START A PETITION 25,136,189 members: the world's largest community for good
START A PETITION
x

Greening Your Air Conditioning

  • 1 of 2
Greening Your Air Conditioning

By Carl Seville, Networx

Feeling comfortable in hot weather requires two things to happen together: The temperature and the relative humidity (RH) of the air must both be low enough to keep you from sweating. The lower the RH, the higher the temperature can be for you to feel comfortable. Think about dry heat in places, like Arizona, where 80 degrees can feel pretty comfortable, while that same temperature in Florida can be oppressive.† Thatís because the RH in Arizona is probably about 20 percent while in Florida itís more like 90 percent.† Lower the RH and you feel cooler right away.

There are two types of A/C: traditional, which removes moisture from the air, and evaporative cooling, used only in dry climates, which adds moisture while cooling. For the sake of this post, Iím only going to consider traditional A/C in humid climates, so if you live somewhere really dry, you can go enjoy planting your xeriscape garden (sniff) and leave us Southerners to discuss how to reduce the costs and environmental impacts of air conditioning in Orlando, Atlanta and other sweaty locales.

First, dress for the weather. If itís hot, dress lightly and keep the A/C set a little higher.

Second, turn on a fan. Air moving on your skin makes you feel cooler. But donít leave the fan running all day ó only keep it on when youíre sitting under it. Really, Iím not kidding, it only works if the air blows on your skin. When it doesnít, the fan only adds heat to the room from the energy in the motor.

Third, control the humidity. The best way to do this is by sealing up the air leaks in your house, but that can be a big project for an HVAC contractor or roofer, although there are some DIY solutions. Even if you do a good job air sealing, you will still need to remove humidity somehow. If it isnít too hot, you might try using a stand alone or central dehumidifier. If you can get the RH below 50 percent, you can keep the temperature higher and still feel comfortable. If the RH is very high, then the temperature has to be much lower to feel comfortable. When your A/C runs it does two things: first it cools, and then it dehumidifies. If the A/C system is too big, it cools quickly and shuts off before it has a chance to take moisture out of the air. Smaller A/C systems usually work better than bigger ones because they run longer, which dries the air more.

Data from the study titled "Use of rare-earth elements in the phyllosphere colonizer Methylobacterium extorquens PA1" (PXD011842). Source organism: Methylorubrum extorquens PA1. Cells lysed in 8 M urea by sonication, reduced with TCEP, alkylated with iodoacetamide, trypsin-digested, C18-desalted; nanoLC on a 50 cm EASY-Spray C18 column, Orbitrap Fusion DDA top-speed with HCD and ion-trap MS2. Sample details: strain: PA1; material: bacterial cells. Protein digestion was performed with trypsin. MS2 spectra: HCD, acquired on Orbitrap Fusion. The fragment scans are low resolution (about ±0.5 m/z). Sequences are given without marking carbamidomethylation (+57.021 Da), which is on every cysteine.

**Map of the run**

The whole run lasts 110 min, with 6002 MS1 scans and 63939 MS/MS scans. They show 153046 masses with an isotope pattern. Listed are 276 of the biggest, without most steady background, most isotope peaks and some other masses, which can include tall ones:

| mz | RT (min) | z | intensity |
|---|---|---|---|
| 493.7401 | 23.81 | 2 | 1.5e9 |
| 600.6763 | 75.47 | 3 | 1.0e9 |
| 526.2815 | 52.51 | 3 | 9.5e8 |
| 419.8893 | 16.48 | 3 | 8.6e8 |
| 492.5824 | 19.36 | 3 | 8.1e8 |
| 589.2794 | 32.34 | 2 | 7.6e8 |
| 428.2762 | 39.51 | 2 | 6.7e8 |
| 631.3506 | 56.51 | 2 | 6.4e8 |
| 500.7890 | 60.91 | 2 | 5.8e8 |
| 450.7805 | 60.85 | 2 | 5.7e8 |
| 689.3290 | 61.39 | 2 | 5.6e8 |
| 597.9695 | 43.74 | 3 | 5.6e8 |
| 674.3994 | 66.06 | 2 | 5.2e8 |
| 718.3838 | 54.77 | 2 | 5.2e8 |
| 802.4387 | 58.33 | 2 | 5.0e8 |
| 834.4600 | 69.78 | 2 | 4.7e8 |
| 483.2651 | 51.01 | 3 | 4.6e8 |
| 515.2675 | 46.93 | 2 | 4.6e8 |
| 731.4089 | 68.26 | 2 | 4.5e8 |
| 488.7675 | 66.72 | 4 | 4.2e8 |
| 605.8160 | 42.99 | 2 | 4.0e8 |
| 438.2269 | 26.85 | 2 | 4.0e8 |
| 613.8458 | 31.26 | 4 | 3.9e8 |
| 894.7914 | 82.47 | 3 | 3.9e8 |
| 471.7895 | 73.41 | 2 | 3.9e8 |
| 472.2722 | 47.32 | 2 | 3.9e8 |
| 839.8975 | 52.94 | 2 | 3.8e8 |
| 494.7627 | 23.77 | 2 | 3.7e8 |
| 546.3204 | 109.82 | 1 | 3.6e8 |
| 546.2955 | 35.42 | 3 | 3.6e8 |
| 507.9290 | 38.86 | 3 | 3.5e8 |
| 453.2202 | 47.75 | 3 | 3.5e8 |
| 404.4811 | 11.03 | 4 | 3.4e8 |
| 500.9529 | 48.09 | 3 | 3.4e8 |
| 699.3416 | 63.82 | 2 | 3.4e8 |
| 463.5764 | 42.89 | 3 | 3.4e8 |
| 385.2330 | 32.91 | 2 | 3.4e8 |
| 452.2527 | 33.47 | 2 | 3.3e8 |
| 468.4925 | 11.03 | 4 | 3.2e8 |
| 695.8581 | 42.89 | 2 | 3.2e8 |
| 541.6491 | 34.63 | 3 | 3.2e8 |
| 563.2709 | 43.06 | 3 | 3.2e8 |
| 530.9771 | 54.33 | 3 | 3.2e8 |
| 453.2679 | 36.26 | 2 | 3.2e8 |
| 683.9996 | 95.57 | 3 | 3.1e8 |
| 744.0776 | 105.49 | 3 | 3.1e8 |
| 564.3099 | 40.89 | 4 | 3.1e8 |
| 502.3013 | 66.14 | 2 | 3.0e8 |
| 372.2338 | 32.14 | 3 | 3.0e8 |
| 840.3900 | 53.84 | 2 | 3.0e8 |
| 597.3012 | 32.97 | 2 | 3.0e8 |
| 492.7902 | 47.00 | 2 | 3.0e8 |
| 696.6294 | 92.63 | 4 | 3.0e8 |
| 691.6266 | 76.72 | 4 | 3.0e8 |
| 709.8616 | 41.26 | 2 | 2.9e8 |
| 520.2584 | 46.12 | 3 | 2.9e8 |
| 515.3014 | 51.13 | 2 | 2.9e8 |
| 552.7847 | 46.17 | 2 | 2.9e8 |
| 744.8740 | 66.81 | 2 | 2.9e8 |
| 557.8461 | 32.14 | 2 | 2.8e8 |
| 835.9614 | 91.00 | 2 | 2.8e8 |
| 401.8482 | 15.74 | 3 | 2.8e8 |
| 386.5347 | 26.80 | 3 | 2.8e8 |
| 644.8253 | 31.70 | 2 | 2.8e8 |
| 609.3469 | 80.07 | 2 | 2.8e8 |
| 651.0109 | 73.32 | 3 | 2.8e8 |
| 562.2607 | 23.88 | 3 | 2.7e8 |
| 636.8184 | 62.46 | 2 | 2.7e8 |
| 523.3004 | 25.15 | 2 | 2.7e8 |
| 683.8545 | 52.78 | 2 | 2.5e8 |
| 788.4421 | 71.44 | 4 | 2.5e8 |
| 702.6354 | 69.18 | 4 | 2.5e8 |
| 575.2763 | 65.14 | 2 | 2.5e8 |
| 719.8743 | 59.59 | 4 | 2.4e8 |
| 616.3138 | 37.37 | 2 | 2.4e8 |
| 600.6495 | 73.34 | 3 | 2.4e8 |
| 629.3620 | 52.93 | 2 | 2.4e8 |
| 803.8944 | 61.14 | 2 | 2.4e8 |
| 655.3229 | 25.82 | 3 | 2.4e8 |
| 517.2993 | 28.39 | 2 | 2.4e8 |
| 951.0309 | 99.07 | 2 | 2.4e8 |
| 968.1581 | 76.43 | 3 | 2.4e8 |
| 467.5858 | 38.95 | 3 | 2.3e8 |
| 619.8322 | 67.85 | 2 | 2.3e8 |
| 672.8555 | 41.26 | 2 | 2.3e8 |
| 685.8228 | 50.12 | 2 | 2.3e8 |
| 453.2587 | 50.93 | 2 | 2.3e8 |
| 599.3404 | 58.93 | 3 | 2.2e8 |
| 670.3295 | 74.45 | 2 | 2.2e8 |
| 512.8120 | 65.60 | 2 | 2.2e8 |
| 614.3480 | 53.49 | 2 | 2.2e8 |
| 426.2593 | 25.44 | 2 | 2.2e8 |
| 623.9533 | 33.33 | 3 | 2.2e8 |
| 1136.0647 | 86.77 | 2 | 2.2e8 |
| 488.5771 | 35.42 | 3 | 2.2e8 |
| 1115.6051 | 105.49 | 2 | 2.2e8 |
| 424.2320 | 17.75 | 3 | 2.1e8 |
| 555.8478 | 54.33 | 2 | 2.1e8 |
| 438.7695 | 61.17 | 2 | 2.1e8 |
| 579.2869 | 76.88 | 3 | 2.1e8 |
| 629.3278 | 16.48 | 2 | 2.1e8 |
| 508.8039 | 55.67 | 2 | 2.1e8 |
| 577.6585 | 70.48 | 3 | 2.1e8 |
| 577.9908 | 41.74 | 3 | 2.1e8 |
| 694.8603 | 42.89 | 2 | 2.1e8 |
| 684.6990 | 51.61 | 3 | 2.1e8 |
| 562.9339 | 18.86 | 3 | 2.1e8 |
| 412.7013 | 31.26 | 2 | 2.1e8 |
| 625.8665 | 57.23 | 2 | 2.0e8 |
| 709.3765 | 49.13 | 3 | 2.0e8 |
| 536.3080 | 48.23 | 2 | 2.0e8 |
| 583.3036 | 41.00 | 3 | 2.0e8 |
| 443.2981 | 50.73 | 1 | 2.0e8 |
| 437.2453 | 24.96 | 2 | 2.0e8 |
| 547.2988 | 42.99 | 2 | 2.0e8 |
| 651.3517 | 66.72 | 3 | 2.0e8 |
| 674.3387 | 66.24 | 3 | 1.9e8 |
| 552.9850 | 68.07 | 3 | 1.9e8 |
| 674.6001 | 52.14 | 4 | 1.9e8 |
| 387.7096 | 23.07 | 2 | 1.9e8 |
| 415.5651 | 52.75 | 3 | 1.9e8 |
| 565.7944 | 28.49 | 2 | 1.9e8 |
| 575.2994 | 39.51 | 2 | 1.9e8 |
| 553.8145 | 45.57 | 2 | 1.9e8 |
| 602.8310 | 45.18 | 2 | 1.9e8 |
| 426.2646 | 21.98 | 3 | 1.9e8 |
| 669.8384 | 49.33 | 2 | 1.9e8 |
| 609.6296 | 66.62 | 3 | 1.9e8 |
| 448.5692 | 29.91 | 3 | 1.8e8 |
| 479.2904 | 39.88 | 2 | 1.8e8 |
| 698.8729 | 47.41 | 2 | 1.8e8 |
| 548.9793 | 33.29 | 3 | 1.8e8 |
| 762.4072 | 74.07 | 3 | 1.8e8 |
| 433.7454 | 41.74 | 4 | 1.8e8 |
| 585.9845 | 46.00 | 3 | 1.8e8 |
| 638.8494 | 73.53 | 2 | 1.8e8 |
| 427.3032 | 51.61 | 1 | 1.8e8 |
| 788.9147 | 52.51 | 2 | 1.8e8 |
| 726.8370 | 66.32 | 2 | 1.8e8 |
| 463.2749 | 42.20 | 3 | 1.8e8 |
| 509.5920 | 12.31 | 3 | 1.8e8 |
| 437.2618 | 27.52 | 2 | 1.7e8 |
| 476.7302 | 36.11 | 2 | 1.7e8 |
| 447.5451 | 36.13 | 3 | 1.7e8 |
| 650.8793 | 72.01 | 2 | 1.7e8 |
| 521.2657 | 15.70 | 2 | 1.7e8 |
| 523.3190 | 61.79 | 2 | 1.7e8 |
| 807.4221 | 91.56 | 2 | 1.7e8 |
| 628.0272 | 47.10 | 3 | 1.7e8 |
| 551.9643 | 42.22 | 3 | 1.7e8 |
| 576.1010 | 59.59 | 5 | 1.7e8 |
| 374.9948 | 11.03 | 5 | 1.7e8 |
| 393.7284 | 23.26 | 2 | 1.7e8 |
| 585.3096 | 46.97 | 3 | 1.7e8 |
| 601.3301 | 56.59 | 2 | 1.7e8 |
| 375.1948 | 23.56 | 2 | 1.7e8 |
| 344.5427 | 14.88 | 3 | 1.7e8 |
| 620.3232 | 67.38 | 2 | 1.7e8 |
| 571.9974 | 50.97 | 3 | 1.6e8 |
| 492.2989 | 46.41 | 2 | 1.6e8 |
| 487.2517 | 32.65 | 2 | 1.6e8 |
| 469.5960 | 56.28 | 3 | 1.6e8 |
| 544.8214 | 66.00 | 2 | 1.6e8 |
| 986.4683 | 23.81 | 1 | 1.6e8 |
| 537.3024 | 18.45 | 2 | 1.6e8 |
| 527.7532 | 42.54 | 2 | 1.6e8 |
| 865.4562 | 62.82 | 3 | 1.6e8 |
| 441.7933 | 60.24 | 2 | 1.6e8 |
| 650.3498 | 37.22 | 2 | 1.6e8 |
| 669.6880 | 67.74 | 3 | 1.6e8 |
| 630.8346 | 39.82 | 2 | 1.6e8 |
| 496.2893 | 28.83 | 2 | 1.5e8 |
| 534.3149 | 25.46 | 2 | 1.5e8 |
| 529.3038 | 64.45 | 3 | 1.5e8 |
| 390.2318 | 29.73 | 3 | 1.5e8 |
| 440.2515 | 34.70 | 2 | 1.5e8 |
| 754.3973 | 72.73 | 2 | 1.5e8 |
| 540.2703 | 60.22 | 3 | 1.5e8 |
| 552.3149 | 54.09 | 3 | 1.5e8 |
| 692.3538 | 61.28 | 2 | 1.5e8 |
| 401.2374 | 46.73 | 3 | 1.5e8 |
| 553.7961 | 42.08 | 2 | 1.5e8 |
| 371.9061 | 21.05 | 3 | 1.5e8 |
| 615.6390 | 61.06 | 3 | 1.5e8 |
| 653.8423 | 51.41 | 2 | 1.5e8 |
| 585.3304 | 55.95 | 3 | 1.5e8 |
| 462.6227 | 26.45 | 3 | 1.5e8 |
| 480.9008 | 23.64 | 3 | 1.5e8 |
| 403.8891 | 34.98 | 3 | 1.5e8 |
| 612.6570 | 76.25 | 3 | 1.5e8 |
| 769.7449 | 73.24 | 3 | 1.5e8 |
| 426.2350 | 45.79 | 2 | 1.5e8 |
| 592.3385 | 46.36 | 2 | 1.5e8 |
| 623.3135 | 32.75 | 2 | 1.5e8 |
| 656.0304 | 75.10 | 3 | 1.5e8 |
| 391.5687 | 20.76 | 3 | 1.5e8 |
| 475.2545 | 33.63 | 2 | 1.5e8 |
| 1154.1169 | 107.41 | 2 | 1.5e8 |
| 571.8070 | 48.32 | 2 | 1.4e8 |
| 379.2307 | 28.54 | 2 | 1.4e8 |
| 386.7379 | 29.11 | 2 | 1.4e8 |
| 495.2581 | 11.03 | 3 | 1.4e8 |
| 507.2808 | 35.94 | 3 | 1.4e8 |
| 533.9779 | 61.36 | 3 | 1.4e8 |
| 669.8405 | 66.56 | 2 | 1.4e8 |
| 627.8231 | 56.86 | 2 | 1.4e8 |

• 1 of 2

Read more: Conservation, Eco-friendly tips, Green, Home, Household Hints,

have you shared this story yet?

go ahead, give it a little love

Selections from Networx

Networx.com empowers people to make educated, economical and Earth-friendly renovation and home repair choices. We are a community of homeowners, renters and contractors who are committed to sharing home improvement expertise and experience.

33 comments

+ add your own
3:41PM PDT on May 9, 2013

thanks

5:48PM PDT on Jul 16, 2012

Thanks for the tips. I wish we could install an attic fan, but what used to be our attic is now a bedroom. I'll look into whether or not a ceiling fan would be a good option for this space.

11:04AM PDT on Jun 28, 2012

great advice